Are We Entering a Golden Age of 17th Century Baptist Literature?

Thoughts of a Pastor-Historian

I certainly hope so. Having done my PhD in this largely unmined area of church history, I have a vested interest in making the inspiring stories and helpful theological musings of our 17th-century Baptist counterparts known. I’m committed to doing my part. In recent days, I have been encouraged by the number of solid publications about or containing the original works of 17th-century Baptists that have either been recently released or are slated to be released soon. In addition to the works listed below, I am currently revising my dissertation on Hercules Collins for publication and plan to separately publish Collins’ The Temple Repair’d in the near future.

Available Now:

The Reformed Theology of Benjamin Keach (1640-1704)Jonathan W. Arnold, The Reformed Theology of Benjamin Keach (1640-1704) (Regent’s Park College Publications, 2013).

Jonathan Arnold completed his dissertation on the most important seventeenth-century English Particular Baptist at Regent’s Park College of Oxford University. This work is a slightly…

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Elijah, Mount Horeb and the Quest for Illegitimate Religious Experience

Polemics Report

R. Scott Clark, professor at Westminster Seminary California and author of the book Recovering the Reformed Confession, has a phrase called QIRE – the Quest for Illegitimate Religious Experience. By that, Dr. Clark refers to the desire to experience God outside of the “ordinary” means of grace in the preaching of the Word and the administration of the ordinances. That quest takes all kinds of forms – from charismatic excesses to the desire to hear that “still, small voice”. Don’t believe me? Look up a list of the fastest growing churches – the vast majority caters in providing outlets for QIRE candidates. Few cater to believers who simply want to hear the Bible taught in-depth and without frills.

Ironically, whenever I think of people who fuel their faith on the experiential and objective, I am always drawn back to the “still, small voice” passage:

And he said, “Go…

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Word for Word Translations vs. Man Centered, Agenda Driven, Works Based Translations

Be VERY careful with your Bible translations. Stick with the word for word or phrase for phrase translations. Many of the others are works based, agenda driven, and man centered. Here’s John 6:29 as an example:

NASB: Jesus answered and said to them, “This is the work of God, that you believe in Him whom He has sent.”

ESV: Jesus answered them, “This is the work of God, that you believe in him whom he has sent.”

KJV: Jesus answered and said unto them, This is the work of God, that ye believe on him whom he hath sent.

NKJV: Jesus answered and said to them, “This is the work of God, that you believe in Him whom He sent.”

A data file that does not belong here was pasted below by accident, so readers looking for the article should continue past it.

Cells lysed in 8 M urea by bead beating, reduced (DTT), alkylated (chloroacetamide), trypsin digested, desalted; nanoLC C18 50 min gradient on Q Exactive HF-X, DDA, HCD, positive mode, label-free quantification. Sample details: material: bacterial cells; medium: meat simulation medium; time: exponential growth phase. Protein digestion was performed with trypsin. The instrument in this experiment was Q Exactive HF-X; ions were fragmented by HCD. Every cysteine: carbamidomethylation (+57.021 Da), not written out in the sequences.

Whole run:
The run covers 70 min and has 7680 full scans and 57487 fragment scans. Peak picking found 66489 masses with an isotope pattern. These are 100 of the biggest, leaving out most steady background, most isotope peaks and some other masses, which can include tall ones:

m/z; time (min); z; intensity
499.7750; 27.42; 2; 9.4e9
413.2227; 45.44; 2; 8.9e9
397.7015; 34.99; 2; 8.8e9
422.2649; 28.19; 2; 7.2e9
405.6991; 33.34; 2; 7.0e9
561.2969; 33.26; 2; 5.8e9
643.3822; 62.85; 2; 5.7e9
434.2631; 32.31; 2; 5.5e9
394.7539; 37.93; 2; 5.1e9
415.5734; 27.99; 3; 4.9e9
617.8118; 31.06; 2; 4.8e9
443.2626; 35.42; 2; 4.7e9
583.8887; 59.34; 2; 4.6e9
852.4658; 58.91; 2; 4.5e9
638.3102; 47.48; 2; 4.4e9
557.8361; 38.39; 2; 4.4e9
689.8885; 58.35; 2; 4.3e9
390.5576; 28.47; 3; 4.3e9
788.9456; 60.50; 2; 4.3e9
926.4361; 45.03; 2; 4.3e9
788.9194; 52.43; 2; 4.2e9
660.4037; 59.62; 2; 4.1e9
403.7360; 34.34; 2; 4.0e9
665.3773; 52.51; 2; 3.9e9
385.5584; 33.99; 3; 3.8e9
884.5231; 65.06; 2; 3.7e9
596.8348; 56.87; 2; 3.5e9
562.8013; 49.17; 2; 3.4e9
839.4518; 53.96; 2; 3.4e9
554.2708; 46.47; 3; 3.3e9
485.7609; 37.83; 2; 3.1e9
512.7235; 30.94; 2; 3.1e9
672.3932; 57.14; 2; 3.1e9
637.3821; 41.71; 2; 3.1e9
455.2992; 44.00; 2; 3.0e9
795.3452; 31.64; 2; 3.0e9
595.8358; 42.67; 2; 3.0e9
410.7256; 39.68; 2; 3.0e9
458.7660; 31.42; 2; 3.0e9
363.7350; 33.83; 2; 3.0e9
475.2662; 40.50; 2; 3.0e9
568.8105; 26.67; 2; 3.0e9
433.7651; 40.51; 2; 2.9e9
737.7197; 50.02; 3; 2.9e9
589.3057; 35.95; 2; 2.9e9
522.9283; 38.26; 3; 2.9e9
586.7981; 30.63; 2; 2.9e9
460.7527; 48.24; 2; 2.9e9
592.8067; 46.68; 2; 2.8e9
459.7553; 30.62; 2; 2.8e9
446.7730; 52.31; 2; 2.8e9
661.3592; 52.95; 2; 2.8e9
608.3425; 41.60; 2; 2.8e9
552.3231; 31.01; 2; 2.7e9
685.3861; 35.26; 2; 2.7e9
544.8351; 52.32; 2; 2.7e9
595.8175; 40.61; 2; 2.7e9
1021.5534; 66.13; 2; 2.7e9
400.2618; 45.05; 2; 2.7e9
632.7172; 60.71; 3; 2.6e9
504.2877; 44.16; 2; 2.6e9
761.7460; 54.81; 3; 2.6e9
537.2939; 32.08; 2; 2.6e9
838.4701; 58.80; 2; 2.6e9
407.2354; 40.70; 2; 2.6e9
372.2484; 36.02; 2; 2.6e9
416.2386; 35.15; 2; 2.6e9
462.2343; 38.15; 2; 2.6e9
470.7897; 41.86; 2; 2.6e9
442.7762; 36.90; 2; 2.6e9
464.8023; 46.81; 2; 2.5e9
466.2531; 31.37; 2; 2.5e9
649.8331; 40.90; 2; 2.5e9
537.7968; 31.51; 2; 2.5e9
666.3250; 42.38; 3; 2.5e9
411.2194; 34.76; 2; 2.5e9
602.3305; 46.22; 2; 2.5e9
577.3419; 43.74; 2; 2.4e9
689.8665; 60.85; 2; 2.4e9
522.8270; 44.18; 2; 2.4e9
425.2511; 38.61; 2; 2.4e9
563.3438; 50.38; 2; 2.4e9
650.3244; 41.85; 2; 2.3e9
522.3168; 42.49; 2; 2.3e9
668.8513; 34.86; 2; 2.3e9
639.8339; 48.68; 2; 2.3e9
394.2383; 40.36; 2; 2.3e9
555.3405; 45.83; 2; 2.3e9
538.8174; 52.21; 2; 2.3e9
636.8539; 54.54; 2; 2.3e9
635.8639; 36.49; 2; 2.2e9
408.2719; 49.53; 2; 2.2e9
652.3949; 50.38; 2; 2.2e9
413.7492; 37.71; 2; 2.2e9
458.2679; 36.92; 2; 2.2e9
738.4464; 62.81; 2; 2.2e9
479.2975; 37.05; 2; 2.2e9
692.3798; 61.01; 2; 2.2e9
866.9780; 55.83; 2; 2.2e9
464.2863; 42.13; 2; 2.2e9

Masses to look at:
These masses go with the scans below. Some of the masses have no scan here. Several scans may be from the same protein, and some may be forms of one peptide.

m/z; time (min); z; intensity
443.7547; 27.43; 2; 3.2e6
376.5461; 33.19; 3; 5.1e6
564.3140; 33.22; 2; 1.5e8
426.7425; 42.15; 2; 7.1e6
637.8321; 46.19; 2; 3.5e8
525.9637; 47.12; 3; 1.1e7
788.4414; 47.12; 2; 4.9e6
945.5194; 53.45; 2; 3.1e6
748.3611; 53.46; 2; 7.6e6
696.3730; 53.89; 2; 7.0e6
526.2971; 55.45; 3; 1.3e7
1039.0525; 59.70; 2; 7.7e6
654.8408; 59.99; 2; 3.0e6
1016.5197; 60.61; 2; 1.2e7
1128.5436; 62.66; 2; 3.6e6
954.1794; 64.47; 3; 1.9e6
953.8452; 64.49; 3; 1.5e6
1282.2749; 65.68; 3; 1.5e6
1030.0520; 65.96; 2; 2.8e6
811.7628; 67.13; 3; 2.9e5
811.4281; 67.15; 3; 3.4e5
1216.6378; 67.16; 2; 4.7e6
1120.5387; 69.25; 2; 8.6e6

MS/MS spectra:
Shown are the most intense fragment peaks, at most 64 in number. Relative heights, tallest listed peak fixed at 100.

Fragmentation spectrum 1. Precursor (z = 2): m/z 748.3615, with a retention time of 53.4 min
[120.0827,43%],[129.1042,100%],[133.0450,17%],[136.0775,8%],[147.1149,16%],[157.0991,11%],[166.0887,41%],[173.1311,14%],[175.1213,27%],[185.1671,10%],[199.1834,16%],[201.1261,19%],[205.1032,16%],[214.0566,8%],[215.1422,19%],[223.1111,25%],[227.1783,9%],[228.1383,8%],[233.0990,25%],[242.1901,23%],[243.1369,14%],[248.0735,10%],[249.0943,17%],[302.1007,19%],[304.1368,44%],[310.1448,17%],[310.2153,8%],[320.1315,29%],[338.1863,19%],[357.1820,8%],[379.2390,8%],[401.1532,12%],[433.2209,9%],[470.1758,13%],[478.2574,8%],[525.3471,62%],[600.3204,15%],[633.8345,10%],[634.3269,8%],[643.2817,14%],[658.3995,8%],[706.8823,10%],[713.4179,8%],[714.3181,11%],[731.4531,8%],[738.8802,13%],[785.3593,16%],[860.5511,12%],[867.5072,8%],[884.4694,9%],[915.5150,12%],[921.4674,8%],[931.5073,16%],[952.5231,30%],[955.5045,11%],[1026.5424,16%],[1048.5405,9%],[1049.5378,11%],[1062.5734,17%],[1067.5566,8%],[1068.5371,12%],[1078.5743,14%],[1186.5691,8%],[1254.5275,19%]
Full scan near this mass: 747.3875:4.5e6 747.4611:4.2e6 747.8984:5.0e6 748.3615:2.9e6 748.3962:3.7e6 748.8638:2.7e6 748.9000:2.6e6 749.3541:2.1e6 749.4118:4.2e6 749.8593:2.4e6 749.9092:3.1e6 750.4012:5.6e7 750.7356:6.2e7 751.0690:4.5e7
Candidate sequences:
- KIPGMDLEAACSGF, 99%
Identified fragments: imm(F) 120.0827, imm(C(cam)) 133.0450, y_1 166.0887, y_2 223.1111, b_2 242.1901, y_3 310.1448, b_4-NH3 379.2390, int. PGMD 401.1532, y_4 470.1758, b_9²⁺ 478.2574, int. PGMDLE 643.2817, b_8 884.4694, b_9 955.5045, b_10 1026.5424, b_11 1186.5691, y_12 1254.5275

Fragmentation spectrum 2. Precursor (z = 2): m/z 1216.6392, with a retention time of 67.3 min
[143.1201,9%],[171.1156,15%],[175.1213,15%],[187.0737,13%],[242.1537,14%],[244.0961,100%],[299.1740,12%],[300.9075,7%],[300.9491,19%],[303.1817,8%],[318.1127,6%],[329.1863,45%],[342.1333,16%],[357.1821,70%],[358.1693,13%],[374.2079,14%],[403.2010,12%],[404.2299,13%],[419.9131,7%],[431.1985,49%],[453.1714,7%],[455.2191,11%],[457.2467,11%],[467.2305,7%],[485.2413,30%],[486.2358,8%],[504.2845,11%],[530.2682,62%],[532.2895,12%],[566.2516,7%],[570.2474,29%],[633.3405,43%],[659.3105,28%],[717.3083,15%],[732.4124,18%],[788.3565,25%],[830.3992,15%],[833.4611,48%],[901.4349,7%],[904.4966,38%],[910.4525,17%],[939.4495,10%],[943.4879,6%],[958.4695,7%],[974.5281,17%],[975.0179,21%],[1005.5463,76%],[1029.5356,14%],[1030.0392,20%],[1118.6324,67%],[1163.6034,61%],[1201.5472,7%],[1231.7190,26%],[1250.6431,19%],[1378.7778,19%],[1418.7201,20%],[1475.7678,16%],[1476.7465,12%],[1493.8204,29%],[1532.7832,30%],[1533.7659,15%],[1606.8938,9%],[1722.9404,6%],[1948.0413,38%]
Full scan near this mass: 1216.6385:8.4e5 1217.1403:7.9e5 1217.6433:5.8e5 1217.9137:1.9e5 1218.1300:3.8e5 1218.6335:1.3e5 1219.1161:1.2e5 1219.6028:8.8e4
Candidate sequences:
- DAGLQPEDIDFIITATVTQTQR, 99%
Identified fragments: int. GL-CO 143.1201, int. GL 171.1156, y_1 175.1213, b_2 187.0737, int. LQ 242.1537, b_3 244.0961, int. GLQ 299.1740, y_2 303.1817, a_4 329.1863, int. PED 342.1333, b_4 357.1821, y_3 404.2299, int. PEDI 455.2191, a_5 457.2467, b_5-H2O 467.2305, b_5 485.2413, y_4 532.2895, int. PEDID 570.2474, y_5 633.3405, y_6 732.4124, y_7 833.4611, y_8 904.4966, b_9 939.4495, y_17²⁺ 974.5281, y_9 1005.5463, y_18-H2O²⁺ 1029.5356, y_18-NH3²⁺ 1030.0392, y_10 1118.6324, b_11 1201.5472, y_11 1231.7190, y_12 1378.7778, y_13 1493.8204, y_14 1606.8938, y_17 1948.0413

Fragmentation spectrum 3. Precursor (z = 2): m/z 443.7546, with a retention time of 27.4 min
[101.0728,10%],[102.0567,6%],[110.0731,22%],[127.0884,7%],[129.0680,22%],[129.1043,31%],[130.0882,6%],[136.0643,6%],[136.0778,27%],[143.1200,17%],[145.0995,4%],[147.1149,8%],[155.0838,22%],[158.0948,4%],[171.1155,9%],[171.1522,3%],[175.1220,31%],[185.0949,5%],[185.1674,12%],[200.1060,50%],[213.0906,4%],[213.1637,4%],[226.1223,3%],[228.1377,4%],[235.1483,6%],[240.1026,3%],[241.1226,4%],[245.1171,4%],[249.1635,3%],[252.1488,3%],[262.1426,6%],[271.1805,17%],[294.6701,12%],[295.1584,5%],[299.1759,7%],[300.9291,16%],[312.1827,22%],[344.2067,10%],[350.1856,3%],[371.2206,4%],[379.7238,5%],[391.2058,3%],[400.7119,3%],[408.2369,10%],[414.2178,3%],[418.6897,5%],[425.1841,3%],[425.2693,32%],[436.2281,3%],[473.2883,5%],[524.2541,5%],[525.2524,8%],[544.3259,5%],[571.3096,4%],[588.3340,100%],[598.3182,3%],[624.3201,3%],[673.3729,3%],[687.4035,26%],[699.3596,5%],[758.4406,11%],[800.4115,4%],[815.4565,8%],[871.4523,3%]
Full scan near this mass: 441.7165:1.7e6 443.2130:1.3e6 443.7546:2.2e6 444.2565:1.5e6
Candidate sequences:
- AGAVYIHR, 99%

NRSV: Jesus answered them, “This is the work of God, that you believe in him whom he has sent.”

HCSB: Jesus replied, “This is the work of God—that you believe in the One He has sent.”

ALL of these versions state that our belief is the work of God.

 

 

Now look at some of the non word for word translations that make our belief out to be our work:

NLT: Jesus told them, “This is the only work God wants from you: Believe in the one he has sent.”

VOICE: If you want to do God’s work, then believe in the One He sent.

NET: Jesus replied, “This is the deed God requires—to believe in the one whom he sent.”

CEB: Jesus replied, “This is what God requires, that you believe in him whom God sent.”

AMP: Jesus replied, This is the work (service) that God asks of you: that you believe in the One Whom He has sent [that you cleave to, trust, rely on, and have faith in His Messenger].

and the worst offender of them all; The Message:
Jesus said, “Throw your lot in with the One that God has sent. That kind of a commitment gets you in on God’s works.”

See the difference? This is just one verse from one chapter from one book from the entire Bible. Avoid these works based man centered translations. They are NOT the Word of God.

The Shallow Stream of Southern Baptist Semi-Pelagianism

Polemics Report

Tim Guthrie is a Connect 316 board member and is the pastor of Arlington Baptist Church in Knoxville, Tennessee. Tim Guthrie is also on the nominating committee for the Southern Baptist Convention. As I challenge his recent post on Calvinism below, please be aware that Guthrie has a role in nominating Southern Baptists to posts of leadership.

On his blog on Tuesday, Guthrie posted an article entitled “Why I Reject Today’s Calvinism – Simplified.” As I plan to discuss on Monday’s Daily #DOWNGRADE Segment on the program, Guthrie’s article is an example of the theological schizophrenia pervasive in certain corners of the Southern Baptist Convention. If there truly are “two streams” that flow into Southern Baptist identity and Guthrie claims the Sandy Creek tradition, his post gives evidence that the stream has become a dry bed of logical fallacies, historical inconsistencies, leaping generalities and argumentative absurdities. What I hope to…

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